When I became ill in February 2005, I had to quit working and began using oxygen twenty-four hours a day because my lung function fell to around ten percent. After two hospitalizations, the last one, life threatening, I realized that my condition was not going to improve. Recalling my refined view of a transplant, I decided to at least reactivate, and then make the decision whether to receive the transplant. During the period before my reactivation and the transplant, I regained some lung function. My intention was to use this time to study to take the bar examination in July 2005, and also do pulmonary rehabilitation at Barnes. I was reactivated as a transplant candidate on May 18, 2005. I was blessed with another miracle when I received the phone call on June 2, 2005, telling me they had matching lungs. It was impeccable timing and quite unexpected since the doctors had indicated a transplant wasn’t expected until sometime in August (in fact we didn’t even have a bag packed)! I was on cloud nine when I entered the hospital for my transplant. I can still recall the day after when I awoke from the transplant. The sun was shining brightly into my room and it was at that moment I realized God was shining down upon me because the transplant was successful! I experienced few problems during my stay in the hospital. I began walking with assistance after the second day, and didn’t need oxygen after the third day. On the fifth day after all my chest tubes were removed, I breathed deeply and could feel the bottom of my lungs for the first time in my life – it was the most amazing feeling and at that point no matter what happened the transplant was worth it! The biggest complication was the development of diabetes and learning to control my blood sugars with insulin. However, I would much prefer having control over my diabetes, than the lack of control I had over my cystic fibrosis.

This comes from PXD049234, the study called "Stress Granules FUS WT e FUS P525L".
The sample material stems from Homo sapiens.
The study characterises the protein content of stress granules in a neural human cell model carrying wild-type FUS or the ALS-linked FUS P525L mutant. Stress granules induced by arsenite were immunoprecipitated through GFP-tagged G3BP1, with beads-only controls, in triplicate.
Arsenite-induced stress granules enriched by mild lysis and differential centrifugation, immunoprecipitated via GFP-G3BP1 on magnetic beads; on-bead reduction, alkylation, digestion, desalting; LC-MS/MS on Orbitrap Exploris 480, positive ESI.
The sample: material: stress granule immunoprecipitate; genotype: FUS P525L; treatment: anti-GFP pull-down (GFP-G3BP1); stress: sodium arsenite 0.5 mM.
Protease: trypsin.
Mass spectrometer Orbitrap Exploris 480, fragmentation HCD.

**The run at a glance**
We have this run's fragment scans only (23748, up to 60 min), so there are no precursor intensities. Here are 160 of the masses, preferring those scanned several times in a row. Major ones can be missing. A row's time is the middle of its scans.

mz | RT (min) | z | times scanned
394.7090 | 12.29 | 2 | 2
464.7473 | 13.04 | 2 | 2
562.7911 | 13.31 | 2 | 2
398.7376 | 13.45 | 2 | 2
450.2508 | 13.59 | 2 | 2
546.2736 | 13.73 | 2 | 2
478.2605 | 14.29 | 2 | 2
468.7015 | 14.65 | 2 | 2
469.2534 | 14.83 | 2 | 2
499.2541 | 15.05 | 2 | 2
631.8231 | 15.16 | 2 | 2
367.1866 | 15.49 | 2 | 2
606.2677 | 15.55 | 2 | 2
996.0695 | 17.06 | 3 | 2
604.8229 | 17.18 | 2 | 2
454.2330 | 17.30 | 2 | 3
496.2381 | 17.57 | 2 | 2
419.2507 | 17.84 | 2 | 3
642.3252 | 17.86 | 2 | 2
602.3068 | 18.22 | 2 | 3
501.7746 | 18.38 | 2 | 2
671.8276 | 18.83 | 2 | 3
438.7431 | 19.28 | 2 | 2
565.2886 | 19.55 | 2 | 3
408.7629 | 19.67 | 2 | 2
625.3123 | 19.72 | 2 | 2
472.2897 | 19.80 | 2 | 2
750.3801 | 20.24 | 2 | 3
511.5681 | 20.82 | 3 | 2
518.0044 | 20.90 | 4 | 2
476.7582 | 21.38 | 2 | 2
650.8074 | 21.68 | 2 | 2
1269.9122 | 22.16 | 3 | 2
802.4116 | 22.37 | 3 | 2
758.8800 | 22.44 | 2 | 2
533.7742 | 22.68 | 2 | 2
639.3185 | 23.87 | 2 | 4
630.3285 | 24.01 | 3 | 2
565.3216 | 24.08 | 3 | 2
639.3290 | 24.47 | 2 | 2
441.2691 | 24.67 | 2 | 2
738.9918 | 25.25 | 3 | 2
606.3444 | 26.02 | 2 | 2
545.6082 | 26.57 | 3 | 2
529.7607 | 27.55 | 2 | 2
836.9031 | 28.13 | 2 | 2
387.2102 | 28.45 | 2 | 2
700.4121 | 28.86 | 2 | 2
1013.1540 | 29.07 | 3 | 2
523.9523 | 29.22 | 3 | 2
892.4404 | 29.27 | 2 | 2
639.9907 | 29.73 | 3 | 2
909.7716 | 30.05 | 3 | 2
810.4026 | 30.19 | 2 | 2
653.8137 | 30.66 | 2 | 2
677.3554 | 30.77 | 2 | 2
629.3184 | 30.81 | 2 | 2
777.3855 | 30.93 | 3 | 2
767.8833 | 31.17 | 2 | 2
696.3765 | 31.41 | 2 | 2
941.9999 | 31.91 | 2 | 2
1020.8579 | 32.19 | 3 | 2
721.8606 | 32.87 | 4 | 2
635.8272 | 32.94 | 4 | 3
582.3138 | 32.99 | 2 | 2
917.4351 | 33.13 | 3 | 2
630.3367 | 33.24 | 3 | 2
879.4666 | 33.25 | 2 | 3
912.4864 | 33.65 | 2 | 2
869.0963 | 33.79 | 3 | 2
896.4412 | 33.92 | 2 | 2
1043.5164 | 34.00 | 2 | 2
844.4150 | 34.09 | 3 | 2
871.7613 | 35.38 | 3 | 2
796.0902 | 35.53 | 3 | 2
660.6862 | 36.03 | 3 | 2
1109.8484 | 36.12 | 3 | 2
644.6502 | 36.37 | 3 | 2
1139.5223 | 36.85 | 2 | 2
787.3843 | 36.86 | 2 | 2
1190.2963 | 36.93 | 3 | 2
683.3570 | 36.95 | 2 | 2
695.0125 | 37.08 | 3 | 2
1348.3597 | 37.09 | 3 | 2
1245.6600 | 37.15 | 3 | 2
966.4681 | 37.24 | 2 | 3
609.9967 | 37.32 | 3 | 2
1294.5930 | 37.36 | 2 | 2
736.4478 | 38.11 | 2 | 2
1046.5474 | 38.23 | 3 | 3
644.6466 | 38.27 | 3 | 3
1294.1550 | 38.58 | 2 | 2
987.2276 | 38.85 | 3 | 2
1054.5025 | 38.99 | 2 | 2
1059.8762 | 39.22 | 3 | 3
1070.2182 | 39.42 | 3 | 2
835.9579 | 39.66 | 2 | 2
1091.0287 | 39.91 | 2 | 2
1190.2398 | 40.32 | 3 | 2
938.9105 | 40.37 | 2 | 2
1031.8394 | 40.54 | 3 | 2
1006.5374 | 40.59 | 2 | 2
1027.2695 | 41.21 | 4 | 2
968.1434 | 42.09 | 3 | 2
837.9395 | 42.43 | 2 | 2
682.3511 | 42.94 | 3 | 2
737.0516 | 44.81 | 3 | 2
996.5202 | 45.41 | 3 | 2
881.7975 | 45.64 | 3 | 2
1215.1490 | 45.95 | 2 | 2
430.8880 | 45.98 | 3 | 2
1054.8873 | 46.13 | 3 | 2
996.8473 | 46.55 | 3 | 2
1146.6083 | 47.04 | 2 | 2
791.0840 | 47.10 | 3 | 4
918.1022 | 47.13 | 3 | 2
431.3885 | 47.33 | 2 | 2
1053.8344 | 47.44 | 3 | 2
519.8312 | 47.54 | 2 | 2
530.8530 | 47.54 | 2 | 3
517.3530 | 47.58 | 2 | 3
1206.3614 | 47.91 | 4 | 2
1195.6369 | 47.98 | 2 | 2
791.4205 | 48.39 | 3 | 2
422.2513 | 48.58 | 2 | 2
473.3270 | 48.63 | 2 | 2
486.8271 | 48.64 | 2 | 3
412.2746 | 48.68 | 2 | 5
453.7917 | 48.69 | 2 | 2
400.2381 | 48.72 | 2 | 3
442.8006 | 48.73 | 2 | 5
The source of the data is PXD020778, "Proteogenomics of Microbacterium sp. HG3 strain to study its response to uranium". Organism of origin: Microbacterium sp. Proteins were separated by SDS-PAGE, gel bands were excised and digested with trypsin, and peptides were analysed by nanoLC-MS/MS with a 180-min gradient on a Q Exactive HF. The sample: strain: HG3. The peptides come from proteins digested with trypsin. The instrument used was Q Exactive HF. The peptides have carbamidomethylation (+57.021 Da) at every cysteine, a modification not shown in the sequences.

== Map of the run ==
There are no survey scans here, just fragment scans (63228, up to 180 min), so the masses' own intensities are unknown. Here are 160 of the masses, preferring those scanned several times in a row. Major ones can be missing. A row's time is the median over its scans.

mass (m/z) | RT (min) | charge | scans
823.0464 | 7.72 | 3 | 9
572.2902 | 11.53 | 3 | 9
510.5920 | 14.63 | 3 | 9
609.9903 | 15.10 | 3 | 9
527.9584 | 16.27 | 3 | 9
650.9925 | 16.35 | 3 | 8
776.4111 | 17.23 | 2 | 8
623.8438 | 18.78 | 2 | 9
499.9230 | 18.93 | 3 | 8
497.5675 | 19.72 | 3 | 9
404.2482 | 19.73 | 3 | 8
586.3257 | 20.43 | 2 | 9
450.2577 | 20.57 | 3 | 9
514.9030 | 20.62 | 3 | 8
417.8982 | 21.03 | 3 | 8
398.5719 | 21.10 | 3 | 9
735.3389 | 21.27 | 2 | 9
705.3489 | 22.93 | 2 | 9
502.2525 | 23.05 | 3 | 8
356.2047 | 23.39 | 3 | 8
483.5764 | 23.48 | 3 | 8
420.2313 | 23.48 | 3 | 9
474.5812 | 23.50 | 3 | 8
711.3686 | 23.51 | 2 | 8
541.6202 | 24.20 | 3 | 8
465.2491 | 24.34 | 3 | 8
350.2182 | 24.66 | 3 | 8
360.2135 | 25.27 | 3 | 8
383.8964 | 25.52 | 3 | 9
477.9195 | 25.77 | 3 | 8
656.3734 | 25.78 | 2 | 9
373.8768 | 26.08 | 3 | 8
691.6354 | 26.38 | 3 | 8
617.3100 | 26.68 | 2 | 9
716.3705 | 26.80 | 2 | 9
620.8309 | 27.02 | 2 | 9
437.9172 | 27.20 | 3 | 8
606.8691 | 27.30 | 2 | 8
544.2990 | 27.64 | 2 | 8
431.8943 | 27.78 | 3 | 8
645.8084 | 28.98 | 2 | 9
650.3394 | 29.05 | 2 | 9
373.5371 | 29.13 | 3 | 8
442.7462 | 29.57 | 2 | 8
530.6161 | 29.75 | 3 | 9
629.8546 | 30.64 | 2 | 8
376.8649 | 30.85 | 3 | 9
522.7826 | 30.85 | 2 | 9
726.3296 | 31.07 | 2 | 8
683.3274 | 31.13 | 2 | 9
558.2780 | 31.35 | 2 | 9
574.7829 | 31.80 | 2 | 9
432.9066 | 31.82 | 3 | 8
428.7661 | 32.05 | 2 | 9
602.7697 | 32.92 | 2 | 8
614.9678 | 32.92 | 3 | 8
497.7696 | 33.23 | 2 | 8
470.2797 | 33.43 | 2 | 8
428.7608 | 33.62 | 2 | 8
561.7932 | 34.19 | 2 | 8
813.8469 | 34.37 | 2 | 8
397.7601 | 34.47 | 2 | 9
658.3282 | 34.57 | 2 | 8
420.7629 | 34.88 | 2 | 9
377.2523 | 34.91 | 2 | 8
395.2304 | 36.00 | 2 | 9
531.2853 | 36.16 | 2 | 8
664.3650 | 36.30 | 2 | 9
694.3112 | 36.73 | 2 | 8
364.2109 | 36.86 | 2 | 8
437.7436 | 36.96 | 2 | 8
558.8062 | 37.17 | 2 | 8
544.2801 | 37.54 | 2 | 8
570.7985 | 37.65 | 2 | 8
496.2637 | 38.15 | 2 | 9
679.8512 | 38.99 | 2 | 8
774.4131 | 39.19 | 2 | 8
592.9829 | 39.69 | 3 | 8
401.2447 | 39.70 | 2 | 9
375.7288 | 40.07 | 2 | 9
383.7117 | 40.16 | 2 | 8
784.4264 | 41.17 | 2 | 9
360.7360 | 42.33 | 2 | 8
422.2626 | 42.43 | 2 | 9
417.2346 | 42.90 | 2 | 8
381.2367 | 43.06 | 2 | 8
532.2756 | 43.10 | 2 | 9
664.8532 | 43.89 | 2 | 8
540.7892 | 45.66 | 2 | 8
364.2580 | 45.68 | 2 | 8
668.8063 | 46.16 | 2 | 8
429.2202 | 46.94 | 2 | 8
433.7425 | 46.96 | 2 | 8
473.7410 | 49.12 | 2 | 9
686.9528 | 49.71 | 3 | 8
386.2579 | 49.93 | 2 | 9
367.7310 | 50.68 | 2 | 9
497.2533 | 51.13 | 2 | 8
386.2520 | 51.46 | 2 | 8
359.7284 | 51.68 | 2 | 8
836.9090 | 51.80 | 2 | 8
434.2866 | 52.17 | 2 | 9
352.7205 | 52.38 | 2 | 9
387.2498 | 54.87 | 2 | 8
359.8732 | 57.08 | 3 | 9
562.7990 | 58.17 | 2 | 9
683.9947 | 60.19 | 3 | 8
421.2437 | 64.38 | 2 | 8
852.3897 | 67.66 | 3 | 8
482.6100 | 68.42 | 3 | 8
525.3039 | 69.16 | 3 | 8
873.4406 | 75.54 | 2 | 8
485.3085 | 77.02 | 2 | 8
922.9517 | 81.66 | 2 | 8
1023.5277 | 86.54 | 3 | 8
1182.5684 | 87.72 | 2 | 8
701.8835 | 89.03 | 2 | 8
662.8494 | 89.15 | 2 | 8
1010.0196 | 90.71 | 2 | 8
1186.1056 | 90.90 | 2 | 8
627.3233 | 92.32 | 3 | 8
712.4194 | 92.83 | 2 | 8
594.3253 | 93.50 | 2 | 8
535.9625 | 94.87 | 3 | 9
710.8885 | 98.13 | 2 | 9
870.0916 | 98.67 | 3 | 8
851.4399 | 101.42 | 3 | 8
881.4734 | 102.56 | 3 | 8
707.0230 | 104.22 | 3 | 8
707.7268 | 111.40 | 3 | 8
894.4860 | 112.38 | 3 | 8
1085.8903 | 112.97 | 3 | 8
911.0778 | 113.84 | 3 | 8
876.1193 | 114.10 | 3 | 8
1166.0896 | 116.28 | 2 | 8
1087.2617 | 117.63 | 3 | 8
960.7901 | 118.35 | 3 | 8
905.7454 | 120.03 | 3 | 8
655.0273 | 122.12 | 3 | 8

They released me from the hospital after nine days and I began pulmonary rehabilitation immediately. I was amazed at how quickly I began exercising at a level greater than pre-transplant. After my first bronchoscopy, I had some rejection, but it was treated appropriately, and since I have not experienced any rejection. I also had a small infection, but that was treated with I.V. antibiotics. The chest pain was probably the worst suffering I experienced, but it was minor compared to the awesome feeling of truly breathing with full lung capacity.

I successfully completed pulmonary rehabilitation at the end of August 2005. At the beginning of September, I returned to work part-time through the end of October. I have been working full-time since November and am now preparing to take the February bar examination. The amount of energy I possess is incredible, so I continue to exercise about five times a week. I also religiously monitor my blood pressure, temperature, oxygen saturation, and spirometry to make certain I catch any fluctuations as early as possible.

I am most grateful to God for allowing me this opportunity to continue to have an impact on others. I cherish the donor’s gift to me and intend to use my new lungs to their fullest extent. Immediately prior to the transplant, my life expectancy was only thirty years. With the transplant, I now hope to celebrate my 50th wedding anniversary by dancing the night away with my wife.